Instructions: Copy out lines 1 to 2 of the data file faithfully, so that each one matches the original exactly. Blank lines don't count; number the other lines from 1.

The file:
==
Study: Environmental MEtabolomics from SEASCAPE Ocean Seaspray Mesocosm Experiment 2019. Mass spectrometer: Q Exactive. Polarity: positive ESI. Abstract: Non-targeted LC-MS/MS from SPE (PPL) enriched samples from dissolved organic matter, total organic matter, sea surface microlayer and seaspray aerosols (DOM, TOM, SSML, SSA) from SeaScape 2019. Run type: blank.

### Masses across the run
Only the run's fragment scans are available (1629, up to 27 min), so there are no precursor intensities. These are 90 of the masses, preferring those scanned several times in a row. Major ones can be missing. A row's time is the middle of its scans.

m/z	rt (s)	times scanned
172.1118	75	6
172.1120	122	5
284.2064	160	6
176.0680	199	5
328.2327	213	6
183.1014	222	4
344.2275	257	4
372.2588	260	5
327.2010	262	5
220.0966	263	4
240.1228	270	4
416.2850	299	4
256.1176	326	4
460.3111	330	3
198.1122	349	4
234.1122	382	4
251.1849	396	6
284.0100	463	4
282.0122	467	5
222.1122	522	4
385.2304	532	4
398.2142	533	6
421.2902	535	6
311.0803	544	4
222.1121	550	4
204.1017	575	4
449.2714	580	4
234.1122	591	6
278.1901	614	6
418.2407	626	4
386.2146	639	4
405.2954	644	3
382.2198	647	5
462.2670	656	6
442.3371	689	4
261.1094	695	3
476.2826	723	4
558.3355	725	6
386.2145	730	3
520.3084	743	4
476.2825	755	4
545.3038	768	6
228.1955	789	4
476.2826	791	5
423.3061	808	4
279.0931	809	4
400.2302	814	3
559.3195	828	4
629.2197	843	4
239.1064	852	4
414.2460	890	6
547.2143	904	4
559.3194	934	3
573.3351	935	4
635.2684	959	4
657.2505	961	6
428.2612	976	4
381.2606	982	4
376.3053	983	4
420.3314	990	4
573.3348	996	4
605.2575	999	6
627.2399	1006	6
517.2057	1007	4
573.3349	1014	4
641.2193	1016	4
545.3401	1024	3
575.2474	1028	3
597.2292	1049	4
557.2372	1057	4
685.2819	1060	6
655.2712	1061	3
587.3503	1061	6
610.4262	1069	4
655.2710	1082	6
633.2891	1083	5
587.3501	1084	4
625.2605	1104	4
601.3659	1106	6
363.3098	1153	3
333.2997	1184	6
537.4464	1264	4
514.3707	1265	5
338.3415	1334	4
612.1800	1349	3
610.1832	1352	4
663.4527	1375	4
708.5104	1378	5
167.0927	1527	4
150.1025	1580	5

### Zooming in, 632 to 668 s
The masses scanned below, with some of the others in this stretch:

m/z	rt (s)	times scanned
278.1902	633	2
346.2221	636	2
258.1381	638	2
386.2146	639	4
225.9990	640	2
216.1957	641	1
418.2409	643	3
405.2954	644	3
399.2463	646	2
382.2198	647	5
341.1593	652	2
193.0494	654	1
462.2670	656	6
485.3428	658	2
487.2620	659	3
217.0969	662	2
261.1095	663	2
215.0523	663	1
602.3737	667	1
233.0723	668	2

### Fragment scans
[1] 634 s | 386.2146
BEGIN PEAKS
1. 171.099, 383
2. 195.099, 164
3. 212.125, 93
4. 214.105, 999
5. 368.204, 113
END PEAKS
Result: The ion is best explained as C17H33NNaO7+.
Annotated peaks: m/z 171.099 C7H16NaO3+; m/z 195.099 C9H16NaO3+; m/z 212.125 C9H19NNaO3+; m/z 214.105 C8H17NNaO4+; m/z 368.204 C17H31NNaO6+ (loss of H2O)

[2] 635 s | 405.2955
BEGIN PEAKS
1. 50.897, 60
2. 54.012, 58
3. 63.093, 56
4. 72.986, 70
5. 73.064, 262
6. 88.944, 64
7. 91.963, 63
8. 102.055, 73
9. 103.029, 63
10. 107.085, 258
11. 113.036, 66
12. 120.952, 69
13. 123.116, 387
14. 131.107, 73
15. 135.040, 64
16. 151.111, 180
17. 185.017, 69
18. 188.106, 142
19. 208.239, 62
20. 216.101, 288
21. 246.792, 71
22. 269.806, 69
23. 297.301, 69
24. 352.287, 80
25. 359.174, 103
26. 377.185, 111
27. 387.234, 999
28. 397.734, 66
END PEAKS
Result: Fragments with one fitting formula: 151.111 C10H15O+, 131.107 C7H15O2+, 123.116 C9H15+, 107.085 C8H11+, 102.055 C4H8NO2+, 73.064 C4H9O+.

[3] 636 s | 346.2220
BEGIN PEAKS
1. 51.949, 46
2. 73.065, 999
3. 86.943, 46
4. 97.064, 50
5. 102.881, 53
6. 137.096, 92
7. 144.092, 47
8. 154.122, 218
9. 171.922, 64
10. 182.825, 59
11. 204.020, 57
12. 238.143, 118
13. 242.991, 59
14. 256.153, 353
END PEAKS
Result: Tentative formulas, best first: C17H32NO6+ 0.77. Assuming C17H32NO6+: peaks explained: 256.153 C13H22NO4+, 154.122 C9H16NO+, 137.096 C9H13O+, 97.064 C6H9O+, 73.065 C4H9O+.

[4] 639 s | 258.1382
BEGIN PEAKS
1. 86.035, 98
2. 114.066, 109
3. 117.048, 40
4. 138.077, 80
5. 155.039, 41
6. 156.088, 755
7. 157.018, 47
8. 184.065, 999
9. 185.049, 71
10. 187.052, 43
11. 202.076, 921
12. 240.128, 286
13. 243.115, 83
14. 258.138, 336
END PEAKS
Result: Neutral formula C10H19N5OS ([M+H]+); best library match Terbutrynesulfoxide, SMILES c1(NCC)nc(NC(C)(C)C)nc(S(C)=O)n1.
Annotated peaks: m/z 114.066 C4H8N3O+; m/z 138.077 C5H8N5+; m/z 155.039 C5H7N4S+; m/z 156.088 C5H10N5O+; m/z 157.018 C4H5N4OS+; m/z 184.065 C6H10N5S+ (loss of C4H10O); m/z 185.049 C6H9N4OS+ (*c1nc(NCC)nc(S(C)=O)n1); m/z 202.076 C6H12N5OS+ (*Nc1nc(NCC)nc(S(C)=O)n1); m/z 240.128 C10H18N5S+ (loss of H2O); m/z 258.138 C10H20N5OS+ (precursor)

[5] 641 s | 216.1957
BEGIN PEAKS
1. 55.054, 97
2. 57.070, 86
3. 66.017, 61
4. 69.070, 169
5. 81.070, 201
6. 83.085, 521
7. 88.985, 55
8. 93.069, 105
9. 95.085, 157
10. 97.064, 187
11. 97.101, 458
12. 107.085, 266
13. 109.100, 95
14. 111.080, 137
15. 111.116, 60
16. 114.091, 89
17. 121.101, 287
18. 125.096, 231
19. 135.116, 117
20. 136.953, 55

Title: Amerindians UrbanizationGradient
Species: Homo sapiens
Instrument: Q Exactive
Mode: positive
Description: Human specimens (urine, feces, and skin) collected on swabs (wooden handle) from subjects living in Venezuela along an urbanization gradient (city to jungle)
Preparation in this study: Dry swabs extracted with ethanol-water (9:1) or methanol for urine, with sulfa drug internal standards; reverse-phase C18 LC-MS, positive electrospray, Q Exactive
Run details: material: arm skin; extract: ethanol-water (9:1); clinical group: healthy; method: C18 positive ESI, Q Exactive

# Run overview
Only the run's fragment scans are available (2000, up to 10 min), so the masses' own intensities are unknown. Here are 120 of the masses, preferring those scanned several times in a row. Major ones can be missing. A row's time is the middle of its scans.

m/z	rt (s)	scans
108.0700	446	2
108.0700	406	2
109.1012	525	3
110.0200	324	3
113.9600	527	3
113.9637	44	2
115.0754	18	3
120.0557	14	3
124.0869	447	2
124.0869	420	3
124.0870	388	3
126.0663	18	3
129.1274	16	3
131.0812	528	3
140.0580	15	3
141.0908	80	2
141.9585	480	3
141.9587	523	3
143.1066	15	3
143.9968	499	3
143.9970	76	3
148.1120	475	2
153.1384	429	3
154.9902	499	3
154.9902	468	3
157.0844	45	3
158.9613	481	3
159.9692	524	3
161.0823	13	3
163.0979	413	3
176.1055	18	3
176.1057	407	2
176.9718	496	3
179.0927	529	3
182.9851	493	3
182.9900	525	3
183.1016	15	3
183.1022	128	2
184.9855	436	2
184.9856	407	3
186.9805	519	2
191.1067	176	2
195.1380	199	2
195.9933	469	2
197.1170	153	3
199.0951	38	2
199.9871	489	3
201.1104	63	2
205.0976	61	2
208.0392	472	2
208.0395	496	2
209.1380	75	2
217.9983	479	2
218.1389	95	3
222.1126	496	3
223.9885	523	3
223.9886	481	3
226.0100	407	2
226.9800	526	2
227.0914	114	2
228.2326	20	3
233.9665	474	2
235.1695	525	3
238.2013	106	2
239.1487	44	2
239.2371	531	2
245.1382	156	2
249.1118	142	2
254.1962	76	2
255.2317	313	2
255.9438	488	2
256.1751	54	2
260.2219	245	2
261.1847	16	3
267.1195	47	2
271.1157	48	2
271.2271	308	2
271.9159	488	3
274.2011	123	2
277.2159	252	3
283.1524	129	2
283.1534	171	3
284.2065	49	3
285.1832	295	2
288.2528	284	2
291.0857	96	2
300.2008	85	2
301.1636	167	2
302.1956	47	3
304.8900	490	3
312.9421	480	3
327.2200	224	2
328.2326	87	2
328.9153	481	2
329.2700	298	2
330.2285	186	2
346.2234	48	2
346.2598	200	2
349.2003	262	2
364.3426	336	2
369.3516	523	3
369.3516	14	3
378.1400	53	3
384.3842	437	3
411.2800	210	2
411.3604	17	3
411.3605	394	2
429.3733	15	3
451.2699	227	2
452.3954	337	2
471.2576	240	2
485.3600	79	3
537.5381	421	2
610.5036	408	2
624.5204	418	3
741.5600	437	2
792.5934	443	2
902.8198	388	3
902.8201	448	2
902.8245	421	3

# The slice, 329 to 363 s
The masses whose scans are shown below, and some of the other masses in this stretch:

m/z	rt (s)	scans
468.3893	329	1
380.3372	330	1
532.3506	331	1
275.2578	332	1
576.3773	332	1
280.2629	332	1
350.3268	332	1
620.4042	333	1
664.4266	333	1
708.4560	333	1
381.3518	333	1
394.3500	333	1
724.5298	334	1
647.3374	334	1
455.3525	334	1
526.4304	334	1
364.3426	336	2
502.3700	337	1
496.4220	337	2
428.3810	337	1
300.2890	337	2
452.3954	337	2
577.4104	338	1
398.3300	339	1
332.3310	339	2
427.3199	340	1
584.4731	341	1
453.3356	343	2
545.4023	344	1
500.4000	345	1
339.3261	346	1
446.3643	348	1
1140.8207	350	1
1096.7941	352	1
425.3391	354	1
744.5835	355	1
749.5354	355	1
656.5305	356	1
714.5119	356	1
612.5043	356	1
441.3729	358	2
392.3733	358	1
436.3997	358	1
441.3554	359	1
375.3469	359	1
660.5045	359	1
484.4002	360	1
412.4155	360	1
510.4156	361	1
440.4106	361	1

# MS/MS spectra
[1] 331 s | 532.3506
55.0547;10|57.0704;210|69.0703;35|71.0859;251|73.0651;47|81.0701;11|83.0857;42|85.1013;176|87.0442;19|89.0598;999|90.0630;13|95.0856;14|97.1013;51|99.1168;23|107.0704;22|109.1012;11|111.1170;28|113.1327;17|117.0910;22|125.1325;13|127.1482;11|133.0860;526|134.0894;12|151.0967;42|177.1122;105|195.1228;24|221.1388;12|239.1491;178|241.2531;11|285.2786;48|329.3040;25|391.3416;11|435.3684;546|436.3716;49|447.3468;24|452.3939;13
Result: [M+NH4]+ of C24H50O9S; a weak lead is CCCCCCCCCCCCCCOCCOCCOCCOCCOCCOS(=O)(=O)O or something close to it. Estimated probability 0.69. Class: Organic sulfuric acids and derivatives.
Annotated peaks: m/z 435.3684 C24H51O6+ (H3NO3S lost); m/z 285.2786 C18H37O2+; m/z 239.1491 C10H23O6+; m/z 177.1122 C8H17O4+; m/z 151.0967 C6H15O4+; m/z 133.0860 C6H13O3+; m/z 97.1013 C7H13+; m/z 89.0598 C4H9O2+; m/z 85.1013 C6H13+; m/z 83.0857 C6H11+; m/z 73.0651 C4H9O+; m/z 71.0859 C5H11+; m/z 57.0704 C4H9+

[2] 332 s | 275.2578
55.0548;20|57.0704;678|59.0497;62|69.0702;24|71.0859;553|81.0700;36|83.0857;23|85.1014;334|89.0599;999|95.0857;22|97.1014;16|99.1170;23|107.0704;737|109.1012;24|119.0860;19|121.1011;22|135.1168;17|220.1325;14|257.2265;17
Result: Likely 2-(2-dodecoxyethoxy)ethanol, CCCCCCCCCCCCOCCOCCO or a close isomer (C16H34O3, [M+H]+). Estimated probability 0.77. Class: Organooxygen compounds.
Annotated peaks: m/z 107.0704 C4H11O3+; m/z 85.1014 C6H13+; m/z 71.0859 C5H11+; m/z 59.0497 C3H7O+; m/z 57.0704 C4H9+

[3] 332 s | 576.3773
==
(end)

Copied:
Study: Environmental MEtabolomics from SEASCAPE Ocean Seaspray Mesocosm Experiment 2019. Mass spectrometer: Q Exactive. Polarity: positive ESI. Abstract: Non-targeted LC-MS/MS from SPE (PPL) enriched samples from dissolved organic matter, total organic matter, sea surface microlayer and seaspray aerosols (DOM, TOM, SSML, SSA) from SeaScape 2019. Run type: blank.

### Masses across the run